articleThis content is more than 5 years old.

The Case of the Stuttering Lecturer

Grant Meredith | 01.05.2009

Can stammering actually help you to lecture? Grant Meredith was voted by students top lecturer at his University and 14th in Australia, out of more than 6000 nominated.

Grant MeredithEarly this year I learnt that I had won the Unijobs lecturer of the year award for 2008 at the university where I lecture, and I placed 14th overall nationally. I lecture in multimedia subjects at the University of Ballarat in the state of Victoria, Australia. At first I was slightly embarrassed at placing so well at my own university against such highly esteemed and qualified colleagues. However then I realised that I must have deserved it, and seeing that it was voted on by students then I had obviously made a true connection with them. But how was this achievement possible with my stutter? Yes you read me correctly. I stutter and not always in the nicest manner.

I lecture and live with an overt and very visually marked stutter. The stutter is sometimes very severe, with harsh facial contortions. I normally lecture for up to 2 hours at a time and it is crucial that I get the material across in a coherent fashion. I block, freeze and struggle through the material most days and yet my students on the whole still succeed and I have never had a complaint made against me. On one occasion I stuttered very severely in front of an academic peer reviewer and I honestly thought it was the end of my career. To my amazement the review came back all positive and it was noted how my stutter has improved my teaching. Improve my teaching! Surely this was a joke and I sought clarification, and was given the same statement - but then a self-realisation occurred and I understood it. It all made sense. I had become the lecturer that I am, in the style that I use, because of my stutter.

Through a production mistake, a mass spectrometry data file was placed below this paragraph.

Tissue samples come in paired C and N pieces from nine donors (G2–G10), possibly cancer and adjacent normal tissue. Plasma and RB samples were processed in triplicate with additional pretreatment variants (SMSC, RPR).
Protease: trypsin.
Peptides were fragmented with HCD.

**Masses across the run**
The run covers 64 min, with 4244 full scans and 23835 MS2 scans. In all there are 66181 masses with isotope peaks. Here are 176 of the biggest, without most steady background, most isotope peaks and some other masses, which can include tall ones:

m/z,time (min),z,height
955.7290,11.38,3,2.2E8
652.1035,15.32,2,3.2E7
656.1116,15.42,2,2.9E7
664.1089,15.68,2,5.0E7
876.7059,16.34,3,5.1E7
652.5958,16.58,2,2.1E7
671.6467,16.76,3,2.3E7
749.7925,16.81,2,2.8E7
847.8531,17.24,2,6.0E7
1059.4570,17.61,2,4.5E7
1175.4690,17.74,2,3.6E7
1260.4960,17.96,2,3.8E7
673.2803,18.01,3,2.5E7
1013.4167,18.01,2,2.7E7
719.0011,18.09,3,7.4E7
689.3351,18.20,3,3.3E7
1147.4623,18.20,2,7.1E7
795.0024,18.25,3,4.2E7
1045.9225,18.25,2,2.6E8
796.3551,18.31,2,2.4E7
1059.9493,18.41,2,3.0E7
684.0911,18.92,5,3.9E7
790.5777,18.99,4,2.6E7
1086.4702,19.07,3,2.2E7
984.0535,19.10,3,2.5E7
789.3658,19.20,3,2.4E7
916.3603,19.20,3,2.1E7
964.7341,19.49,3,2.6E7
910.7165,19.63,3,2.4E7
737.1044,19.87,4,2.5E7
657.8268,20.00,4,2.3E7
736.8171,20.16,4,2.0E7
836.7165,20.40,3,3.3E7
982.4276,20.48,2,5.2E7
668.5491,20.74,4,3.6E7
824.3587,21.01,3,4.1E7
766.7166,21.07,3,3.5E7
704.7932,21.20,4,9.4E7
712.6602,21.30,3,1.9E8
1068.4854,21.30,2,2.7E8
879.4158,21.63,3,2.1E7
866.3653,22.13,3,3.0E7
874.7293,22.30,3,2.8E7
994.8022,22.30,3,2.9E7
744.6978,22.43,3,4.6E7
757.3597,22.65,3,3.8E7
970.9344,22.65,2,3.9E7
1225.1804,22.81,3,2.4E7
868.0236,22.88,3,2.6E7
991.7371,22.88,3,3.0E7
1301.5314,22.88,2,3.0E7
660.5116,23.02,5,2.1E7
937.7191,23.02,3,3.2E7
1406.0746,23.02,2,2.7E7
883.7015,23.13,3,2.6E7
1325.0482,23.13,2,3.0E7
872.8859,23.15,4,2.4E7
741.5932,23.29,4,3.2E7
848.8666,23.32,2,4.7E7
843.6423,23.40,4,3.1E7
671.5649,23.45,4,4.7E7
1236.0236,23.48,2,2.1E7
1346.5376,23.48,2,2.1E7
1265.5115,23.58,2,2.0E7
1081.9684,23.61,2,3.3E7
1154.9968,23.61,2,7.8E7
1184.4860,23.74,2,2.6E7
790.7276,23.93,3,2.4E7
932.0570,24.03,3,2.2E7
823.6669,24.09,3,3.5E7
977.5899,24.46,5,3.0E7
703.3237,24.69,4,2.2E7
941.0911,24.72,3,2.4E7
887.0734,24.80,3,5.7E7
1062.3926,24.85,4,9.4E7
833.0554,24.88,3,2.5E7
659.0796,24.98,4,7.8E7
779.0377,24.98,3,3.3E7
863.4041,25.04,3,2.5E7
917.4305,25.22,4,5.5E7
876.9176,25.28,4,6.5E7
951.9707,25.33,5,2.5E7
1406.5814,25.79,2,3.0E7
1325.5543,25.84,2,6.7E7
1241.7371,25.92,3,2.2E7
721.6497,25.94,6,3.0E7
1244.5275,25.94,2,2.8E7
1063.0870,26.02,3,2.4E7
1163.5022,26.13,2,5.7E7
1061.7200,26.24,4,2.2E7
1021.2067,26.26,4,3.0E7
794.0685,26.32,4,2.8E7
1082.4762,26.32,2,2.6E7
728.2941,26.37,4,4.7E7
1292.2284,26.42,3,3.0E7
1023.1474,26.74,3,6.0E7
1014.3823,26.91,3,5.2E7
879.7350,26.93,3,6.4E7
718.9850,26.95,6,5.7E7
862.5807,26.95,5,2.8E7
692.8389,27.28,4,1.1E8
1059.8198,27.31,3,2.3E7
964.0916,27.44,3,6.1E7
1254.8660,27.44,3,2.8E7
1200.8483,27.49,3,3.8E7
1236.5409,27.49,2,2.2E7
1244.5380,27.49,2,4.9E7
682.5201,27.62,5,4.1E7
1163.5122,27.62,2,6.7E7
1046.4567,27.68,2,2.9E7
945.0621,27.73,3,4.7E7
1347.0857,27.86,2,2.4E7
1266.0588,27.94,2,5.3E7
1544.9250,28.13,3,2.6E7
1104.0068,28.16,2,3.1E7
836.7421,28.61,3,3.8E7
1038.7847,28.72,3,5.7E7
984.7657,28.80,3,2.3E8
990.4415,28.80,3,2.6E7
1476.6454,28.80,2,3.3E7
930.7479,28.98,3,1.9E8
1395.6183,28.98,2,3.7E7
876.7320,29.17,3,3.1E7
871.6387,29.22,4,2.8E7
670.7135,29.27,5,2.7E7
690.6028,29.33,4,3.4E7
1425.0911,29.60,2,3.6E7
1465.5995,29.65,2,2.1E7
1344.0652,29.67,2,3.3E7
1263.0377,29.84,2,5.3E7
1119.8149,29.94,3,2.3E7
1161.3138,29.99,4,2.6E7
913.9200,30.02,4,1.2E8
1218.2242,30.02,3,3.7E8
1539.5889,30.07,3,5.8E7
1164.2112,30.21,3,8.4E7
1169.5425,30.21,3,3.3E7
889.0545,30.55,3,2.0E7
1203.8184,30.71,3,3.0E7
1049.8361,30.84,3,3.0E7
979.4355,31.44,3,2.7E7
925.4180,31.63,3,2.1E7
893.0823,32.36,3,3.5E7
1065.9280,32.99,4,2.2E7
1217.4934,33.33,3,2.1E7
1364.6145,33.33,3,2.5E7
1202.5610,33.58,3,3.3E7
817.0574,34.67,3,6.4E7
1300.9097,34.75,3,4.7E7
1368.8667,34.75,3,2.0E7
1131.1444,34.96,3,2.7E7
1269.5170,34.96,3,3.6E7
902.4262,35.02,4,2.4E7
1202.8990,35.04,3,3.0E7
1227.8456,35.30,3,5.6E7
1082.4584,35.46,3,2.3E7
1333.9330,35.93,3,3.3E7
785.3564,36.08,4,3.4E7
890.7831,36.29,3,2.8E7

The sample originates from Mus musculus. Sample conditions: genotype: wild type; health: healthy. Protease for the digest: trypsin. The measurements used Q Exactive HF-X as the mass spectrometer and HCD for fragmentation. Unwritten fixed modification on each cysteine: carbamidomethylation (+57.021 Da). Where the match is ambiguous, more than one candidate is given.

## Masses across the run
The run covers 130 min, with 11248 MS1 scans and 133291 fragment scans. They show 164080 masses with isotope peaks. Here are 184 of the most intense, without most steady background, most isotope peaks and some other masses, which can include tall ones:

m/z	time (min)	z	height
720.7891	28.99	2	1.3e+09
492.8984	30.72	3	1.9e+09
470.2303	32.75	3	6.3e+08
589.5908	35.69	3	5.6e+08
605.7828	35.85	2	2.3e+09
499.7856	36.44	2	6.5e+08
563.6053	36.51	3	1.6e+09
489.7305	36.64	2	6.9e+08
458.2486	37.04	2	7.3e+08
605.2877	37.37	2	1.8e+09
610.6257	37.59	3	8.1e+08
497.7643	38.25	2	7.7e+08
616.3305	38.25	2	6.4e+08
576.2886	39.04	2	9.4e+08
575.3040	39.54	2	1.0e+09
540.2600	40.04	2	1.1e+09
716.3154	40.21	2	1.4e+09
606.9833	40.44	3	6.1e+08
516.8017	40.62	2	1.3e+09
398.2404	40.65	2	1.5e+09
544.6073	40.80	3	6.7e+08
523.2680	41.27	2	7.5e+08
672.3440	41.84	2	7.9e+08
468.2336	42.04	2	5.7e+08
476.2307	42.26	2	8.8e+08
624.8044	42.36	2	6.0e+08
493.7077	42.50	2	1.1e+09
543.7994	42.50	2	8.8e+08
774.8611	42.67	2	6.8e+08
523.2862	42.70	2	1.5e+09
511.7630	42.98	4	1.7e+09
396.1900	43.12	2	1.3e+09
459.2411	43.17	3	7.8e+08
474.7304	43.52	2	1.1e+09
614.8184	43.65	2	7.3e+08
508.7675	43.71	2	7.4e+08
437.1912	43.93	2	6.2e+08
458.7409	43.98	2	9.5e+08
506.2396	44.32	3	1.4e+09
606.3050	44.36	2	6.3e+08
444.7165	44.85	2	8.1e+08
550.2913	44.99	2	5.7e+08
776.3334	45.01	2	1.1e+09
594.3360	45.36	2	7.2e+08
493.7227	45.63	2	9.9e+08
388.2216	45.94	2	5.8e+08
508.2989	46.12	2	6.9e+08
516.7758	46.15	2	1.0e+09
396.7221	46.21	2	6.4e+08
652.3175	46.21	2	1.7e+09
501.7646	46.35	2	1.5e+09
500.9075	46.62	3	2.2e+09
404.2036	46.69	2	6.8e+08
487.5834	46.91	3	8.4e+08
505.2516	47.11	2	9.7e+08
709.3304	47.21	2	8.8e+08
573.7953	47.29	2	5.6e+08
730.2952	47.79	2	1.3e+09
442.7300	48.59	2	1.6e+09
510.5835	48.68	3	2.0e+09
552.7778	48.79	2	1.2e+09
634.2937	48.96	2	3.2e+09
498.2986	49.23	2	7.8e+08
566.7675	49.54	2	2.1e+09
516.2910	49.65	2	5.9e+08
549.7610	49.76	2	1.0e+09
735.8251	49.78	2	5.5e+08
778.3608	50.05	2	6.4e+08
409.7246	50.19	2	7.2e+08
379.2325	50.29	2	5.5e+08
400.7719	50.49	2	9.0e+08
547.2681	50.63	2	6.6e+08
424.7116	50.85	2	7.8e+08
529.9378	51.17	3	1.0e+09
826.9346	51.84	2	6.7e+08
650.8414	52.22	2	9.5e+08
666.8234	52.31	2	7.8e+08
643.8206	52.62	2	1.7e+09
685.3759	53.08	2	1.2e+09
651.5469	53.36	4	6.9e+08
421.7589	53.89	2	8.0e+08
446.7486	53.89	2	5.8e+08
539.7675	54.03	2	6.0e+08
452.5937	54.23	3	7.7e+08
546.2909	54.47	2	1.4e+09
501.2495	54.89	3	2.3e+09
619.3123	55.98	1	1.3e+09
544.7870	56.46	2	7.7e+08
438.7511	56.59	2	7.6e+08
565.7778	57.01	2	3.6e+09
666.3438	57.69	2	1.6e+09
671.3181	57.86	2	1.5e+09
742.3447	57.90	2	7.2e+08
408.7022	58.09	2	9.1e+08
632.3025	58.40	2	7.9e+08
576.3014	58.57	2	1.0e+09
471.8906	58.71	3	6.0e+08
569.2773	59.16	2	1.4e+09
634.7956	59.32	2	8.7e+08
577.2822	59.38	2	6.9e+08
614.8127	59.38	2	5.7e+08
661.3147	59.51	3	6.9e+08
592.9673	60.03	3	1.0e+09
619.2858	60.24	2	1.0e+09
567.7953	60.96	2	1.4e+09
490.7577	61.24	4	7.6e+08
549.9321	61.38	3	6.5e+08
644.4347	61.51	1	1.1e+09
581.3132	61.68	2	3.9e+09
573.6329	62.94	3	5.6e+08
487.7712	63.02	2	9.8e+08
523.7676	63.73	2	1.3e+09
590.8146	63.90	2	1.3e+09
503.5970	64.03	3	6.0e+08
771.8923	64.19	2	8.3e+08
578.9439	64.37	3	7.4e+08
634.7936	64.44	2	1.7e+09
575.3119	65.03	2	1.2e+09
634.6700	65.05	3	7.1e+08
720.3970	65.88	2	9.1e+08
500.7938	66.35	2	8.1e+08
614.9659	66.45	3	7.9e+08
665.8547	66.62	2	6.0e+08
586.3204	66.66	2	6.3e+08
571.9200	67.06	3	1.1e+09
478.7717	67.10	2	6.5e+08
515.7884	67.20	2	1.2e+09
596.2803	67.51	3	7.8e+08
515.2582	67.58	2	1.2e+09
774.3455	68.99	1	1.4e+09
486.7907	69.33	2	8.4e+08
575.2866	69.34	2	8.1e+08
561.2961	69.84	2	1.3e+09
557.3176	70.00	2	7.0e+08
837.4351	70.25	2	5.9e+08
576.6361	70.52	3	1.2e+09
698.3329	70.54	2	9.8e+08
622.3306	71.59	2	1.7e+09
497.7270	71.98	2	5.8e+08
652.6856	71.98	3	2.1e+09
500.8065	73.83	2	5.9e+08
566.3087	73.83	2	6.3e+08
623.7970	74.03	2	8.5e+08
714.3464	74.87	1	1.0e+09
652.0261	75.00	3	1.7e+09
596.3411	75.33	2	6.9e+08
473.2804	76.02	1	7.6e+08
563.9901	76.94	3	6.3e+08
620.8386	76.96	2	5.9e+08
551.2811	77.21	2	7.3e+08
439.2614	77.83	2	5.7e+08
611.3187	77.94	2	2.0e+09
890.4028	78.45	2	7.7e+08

the review came back all positive and it was noted how my stutter has improved my teaching

Now do not get me wrong. I do not enjoy stuttering and I am constantly working to improve my speech, but at work it is working for me. How can I be praised within a career that hinges so much on communication? These are some of the reasons which I have thought of or which the peer reviewer noted:

  • The jerkiness of my speech mixed with the sudden blocks and changes in tone/pitch stop the lecture becoming monotonous and help to maintain student interest;
  • The sometimes very hard and long blocks I suffer on certain words/syllables cause the student to focus on the material;
  • The students knowing the fact that I have a problem and yet I continue to address them seem to display true and deep respect for me, which of course I return to them;
  • I always tell the class about my stutter on the first lesson, and the students do respect this openness. This leads in general to a very open learning environment;
  • Because I know that sometimes the students may have trouble with some concepts that I describe, I ensure that my presentation slides have notes attached to them for further description;
  • I have an open door policy in which the students can approach me at any time, depending on other appointments, to answer questions or clarify points;
  • To assist with my presentations, notes and stuttered speech I often employ visual examples which in turn lead to more interesting learning.

I could rattle off more points but then they start to blur away from the stuttering advantage and move towards simple teaching skills. So yes I have adapted my teaching to suit my stuttering not the other way around. I will always continue on trying to improve my speech, but I feel good with the notion that in my career it is not a major issue to worry about. I often explain to people that although the method of delivery may be a little rusty at times, the distinct message is still getting through in an educated manner.

From the Spring 2009 issue of Speaking Out, page 6.

Update: Grant Meredith was also voted top lecturer at his University for 2009.